The (BIA) denied Lin's motion to reopen, concluding that the submitted evidence did not establish a material change in country conditions, such that Lin now had an objective well-founded fear of persecution or faced a clear probability of persecution.   Lin filed a timely petition for review.


 Although we have jurisdiction under 8 U.S.C. § 1252(a) to review the denial of a motion to reopen, we start from the premise that “[m]otions to reopen are discretionary and disfavored.”  Valeriano v. Gonzales, 474 F.3d 669, 672(9th Cir.2007) (footnote reference and internal quotation marks omitted).  “We review for abuse of discretion the BIA's denial of a motion to reopen.”  He v. Gonzales, 501 F.3d 1128, 1130-31 (9th Cir.2007) (citation omitted).  “The decision of the BIA should be left undisturbed unless it is arbitrary, irrational, or contrary to law.”  Id. at 1131(citation and internal quotation marks omitted).

At oral argument, government counsel contended that the BIA's decisions in Matter of J-H-S-, 24 I & N Dec. 196 (BIA 2007), Matter of J-W-S-, 24 I & N Dec. 185 (BIA 2007), and Matter of S-Y-G-, 24 I & N Dec. 247 (BIA 2007), should be afforded deference under Chevron U.S.A., Inc. v. Natural Resources Defense Council, Inc., 467 U.S. 837, 104 S.Ct. 2778, 81 L.Ed.2d 694 (1984) as “an interpretation of what it means to be a refugee.”   Counsel specifically expressed that Chevron deference should be extended to the BIA's “case-by-case” formulation of a policy position on changed country conditions vis à vis enforcement of China's family planning policies.   In Matter of J-H-S-, the BIA concluded that “an alien who has established that he or she has had two children in China may qualify as a refugee if the evidence presented establishes, on a case-by-case basis, that the births violated family planning policies in that alien's local province, municipality, or other locally-defined area, and that current local family planning enforcement efforts would give rise to a well-founded fear of persecution because of the violation.”  24 I & N Dec. at 197-98.   Applying this framework to the petitioner in that case, the BIA found that the record did “not clearly show that the birth of petitioner's second child would be viewed as a violation of family planning policies in Fujian Province,” and that even if it would, the record lacked persuasive evidence that the birth would trigger enforcement activity rising to the level of persecution.  Id. at 202 (footnote reference omitted).   Specifically, the BIA noted that although the 2006 Country Report documented reports of forced sterilization in that province, the 2007 Report indicated that State Department interviews with visa applicants from the Fujian Province yielded no evidence of forced abortions and that countrywide enforcement was uneven.   See Id. at 202-03.   Noting that physical coercion continues to be officially condemned, the BIA concluded that petitioner “ha[d] not carried his burden of showing that he [had] a well-founded fear of persecution in China on account of fathering two children.”  Id. at 203.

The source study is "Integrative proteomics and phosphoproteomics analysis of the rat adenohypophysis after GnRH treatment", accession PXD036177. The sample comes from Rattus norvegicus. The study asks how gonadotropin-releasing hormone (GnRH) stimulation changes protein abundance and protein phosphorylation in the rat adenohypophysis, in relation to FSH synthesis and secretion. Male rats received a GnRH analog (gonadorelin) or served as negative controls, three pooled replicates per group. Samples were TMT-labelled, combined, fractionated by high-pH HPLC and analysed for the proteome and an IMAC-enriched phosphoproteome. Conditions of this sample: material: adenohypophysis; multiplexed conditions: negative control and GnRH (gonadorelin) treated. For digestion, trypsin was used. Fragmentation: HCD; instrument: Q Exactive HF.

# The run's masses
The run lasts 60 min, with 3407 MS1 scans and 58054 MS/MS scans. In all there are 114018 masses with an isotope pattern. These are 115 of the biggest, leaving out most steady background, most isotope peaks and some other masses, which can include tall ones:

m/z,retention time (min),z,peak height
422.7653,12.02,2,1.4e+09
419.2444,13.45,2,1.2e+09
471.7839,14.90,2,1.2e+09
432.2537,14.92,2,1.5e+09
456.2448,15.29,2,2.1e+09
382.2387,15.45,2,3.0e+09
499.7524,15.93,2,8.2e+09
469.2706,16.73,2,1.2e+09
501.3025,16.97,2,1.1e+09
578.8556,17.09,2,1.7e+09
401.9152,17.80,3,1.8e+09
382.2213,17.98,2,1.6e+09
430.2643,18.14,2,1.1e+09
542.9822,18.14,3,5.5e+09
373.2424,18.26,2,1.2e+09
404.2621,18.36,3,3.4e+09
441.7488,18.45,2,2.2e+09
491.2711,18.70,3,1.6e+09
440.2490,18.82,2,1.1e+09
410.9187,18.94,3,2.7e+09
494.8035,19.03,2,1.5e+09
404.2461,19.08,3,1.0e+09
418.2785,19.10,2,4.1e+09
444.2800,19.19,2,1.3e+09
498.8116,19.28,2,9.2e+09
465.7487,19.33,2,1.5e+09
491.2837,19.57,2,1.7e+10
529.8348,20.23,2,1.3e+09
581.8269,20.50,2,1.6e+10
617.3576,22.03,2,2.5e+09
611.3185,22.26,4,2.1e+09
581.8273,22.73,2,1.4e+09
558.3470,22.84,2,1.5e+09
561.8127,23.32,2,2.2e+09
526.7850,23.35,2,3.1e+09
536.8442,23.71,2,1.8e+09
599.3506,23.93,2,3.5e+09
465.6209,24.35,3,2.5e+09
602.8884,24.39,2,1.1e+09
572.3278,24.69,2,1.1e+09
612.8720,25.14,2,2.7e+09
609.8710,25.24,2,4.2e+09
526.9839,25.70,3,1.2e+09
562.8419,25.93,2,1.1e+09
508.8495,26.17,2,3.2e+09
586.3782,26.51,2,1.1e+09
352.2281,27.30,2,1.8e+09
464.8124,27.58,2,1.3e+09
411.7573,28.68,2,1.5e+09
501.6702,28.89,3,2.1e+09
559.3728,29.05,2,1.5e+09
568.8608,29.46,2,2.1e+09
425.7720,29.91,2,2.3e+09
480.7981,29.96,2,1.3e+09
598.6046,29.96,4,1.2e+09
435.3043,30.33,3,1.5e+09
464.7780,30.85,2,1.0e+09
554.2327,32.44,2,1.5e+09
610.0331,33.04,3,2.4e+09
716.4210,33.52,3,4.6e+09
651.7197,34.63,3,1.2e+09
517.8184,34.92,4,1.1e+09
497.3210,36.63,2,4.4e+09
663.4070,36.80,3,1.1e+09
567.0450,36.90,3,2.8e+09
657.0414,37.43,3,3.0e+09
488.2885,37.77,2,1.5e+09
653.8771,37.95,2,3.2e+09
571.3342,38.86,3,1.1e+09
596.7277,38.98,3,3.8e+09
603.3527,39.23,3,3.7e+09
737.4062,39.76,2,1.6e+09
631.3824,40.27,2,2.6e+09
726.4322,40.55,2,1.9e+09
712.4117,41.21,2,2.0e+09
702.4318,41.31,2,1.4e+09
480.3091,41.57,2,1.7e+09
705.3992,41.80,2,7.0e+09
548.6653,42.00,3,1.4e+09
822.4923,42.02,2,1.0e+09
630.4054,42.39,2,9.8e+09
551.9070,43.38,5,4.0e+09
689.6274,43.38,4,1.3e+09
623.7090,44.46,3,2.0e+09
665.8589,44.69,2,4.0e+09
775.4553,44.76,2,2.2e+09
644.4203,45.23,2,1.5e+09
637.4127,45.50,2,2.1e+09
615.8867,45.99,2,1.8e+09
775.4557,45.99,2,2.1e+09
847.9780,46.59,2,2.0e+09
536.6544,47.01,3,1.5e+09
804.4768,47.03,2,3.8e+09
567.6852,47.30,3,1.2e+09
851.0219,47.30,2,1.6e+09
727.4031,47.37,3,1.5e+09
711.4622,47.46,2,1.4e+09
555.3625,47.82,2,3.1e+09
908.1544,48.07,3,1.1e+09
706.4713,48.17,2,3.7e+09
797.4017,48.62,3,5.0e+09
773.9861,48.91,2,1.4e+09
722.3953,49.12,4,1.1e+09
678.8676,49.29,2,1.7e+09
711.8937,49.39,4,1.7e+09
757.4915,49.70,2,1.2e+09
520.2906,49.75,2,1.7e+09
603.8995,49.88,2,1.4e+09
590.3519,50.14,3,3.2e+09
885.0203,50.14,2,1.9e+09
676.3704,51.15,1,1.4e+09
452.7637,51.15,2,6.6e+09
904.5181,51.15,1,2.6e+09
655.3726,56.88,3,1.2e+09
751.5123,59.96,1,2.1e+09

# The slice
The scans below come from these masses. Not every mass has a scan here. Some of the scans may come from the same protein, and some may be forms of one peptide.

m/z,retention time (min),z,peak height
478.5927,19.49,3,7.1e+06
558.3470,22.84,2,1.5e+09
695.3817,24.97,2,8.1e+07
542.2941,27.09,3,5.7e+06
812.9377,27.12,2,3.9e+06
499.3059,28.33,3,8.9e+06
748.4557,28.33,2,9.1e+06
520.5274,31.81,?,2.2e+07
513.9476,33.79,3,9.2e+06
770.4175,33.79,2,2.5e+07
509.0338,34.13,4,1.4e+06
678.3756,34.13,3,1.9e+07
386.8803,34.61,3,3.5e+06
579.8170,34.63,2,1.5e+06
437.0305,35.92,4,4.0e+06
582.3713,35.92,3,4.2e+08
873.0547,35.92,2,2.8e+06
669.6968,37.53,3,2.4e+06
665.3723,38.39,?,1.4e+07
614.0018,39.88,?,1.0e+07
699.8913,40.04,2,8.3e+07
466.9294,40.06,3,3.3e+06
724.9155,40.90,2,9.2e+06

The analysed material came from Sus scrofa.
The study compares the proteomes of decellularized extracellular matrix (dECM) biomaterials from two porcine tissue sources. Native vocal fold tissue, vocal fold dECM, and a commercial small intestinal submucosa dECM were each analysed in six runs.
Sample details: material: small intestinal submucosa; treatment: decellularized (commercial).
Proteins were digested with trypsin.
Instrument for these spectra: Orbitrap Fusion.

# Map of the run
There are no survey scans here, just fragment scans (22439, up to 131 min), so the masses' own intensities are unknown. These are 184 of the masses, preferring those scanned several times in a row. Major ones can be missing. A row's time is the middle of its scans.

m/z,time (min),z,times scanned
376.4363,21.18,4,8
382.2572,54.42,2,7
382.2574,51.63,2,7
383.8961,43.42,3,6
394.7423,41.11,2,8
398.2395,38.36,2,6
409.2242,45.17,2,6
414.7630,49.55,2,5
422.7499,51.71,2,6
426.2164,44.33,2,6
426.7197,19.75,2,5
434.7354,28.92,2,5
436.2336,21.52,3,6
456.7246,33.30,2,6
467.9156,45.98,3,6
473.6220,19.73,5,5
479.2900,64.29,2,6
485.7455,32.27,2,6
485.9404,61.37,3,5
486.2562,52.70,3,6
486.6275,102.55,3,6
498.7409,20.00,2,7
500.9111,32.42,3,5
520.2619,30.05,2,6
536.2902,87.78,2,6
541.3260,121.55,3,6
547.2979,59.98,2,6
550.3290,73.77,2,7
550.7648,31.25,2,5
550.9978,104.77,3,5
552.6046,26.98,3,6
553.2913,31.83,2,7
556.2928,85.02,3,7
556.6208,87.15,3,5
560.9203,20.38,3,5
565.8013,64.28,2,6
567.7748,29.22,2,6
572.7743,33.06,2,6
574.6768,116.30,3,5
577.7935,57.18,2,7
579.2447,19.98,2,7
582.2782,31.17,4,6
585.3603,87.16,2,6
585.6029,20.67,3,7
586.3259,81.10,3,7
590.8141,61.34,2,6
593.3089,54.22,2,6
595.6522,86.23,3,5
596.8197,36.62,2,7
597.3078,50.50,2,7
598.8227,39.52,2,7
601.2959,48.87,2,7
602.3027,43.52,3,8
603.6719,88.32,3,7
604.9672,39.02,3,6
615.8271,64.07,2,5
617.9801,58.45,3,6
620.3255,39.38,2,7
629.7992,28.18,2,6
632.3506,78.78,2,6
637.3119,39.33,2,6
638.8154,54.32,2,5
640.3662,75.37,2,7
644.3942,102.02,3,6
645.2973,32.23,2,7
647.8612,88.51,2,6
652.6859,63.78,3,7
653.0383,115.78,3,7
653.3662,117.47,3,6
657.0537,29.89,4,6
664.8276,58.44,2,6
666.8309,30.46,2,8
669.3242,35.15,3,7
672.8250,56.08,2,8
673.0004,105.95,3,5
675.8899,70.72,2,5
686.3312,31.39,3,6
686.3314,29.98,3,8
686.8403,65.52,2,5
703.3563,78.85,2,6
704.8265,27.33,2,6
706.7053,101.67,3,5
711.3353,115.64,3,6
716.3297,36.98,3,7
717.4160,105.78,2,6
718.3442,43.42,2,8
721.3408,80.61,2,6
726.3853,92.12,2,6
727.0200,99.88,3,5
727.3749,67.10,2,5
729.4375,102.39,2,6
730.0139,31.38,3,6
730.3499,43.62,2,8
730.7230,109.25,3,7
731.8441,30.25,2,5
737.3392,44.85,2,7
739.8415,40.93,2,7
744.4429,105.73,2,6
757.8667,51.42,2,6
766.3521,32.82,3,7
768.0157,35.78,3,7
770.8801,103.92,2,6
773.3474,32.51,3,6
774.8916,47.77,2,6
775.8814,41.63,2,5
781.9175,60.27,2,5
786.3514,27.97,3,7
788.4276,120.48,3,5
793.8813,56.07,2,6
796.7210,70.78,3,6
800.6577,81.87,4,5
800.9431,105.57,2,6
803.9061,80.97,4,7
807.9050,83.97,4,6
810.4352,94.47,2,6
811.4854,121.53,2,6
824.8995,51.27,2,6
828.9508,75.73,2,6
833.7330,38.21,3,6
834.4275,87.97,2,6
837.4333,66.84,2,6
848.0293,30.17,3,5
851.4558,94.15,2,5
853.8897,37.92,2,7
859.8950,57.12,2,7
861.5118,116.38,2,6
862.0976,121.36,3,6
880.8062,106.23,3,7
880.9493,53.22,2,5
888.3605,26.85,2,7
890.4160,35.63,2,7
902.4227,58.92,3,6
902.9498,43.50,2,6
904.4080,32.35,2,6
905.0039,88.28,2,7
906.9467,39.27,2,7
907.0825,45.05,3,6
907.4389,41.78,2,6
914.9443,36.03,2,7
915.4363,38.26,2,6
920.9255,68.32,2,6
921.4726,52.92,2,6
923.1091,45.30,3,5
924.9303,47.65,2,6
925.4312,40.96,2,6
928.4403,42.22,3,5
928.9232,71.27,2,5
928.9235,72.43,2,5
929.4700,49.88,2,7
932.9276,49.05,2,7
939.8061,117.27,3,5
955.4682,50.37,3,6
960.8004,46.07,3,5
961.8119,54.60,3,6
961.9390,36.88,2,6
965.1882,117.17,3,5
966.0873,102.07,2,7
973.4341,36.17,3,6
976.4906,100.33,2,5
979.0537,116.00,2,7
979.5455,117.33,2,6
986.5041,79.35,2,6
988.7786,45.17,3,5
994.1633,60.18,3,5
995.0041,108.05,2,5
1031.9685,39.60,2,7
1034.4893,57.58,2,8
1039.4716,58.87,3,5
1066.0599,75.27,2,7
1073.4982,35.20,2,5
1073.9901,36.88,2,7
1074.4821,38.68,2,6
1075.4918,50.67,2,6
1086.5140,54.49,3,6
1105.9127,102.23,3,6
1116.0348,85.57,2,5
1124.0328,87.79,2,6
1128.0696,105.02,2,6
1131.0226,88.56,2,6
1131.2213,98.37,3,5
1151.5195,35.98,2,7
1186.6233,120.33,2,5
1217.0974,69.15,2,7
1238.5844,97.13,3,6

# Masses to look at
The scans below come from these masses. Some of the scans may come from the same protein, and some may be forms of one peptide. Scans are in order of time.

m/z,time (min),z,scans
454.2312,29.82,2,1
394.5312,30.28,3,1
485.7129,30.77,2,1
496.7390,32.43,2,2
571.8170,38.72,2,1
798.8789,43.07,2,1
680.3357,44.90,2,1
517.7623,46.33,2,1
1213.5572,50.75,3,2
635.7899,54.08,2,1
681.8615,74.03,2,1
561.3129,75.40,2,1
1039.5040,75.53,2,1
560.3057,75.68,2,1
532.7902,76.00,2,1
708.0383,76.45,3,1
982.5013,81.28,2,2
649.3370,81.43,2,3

In Matter of J-W-S-, the BIA considered whether the petitioner, who had two United States citizen children, could qualify for asylum.   Specifically, the issue was whether Petitioner had established that he would be subjected to forced sterilization upon his return to China.   See 24 I & N Dec. at 189.   The BIA observed that the most recent country reports indicated that children born overseas are not counted for birth planning purposes when the parents return to China.   See id. at 190.   It further noted that the 2005 Country Report did not contain any instances of returnees from the United States being forced to undergo sterilization procedures on their return.   See id. at 191.   The BIA expressly referenced a response from Chinese officials in the Fujian Province “that children born abroad, if not registered as permanent residents of China ․ are not counted against the number of children allowed under China's family planning laws.”  Id. at 193 (emphasis added).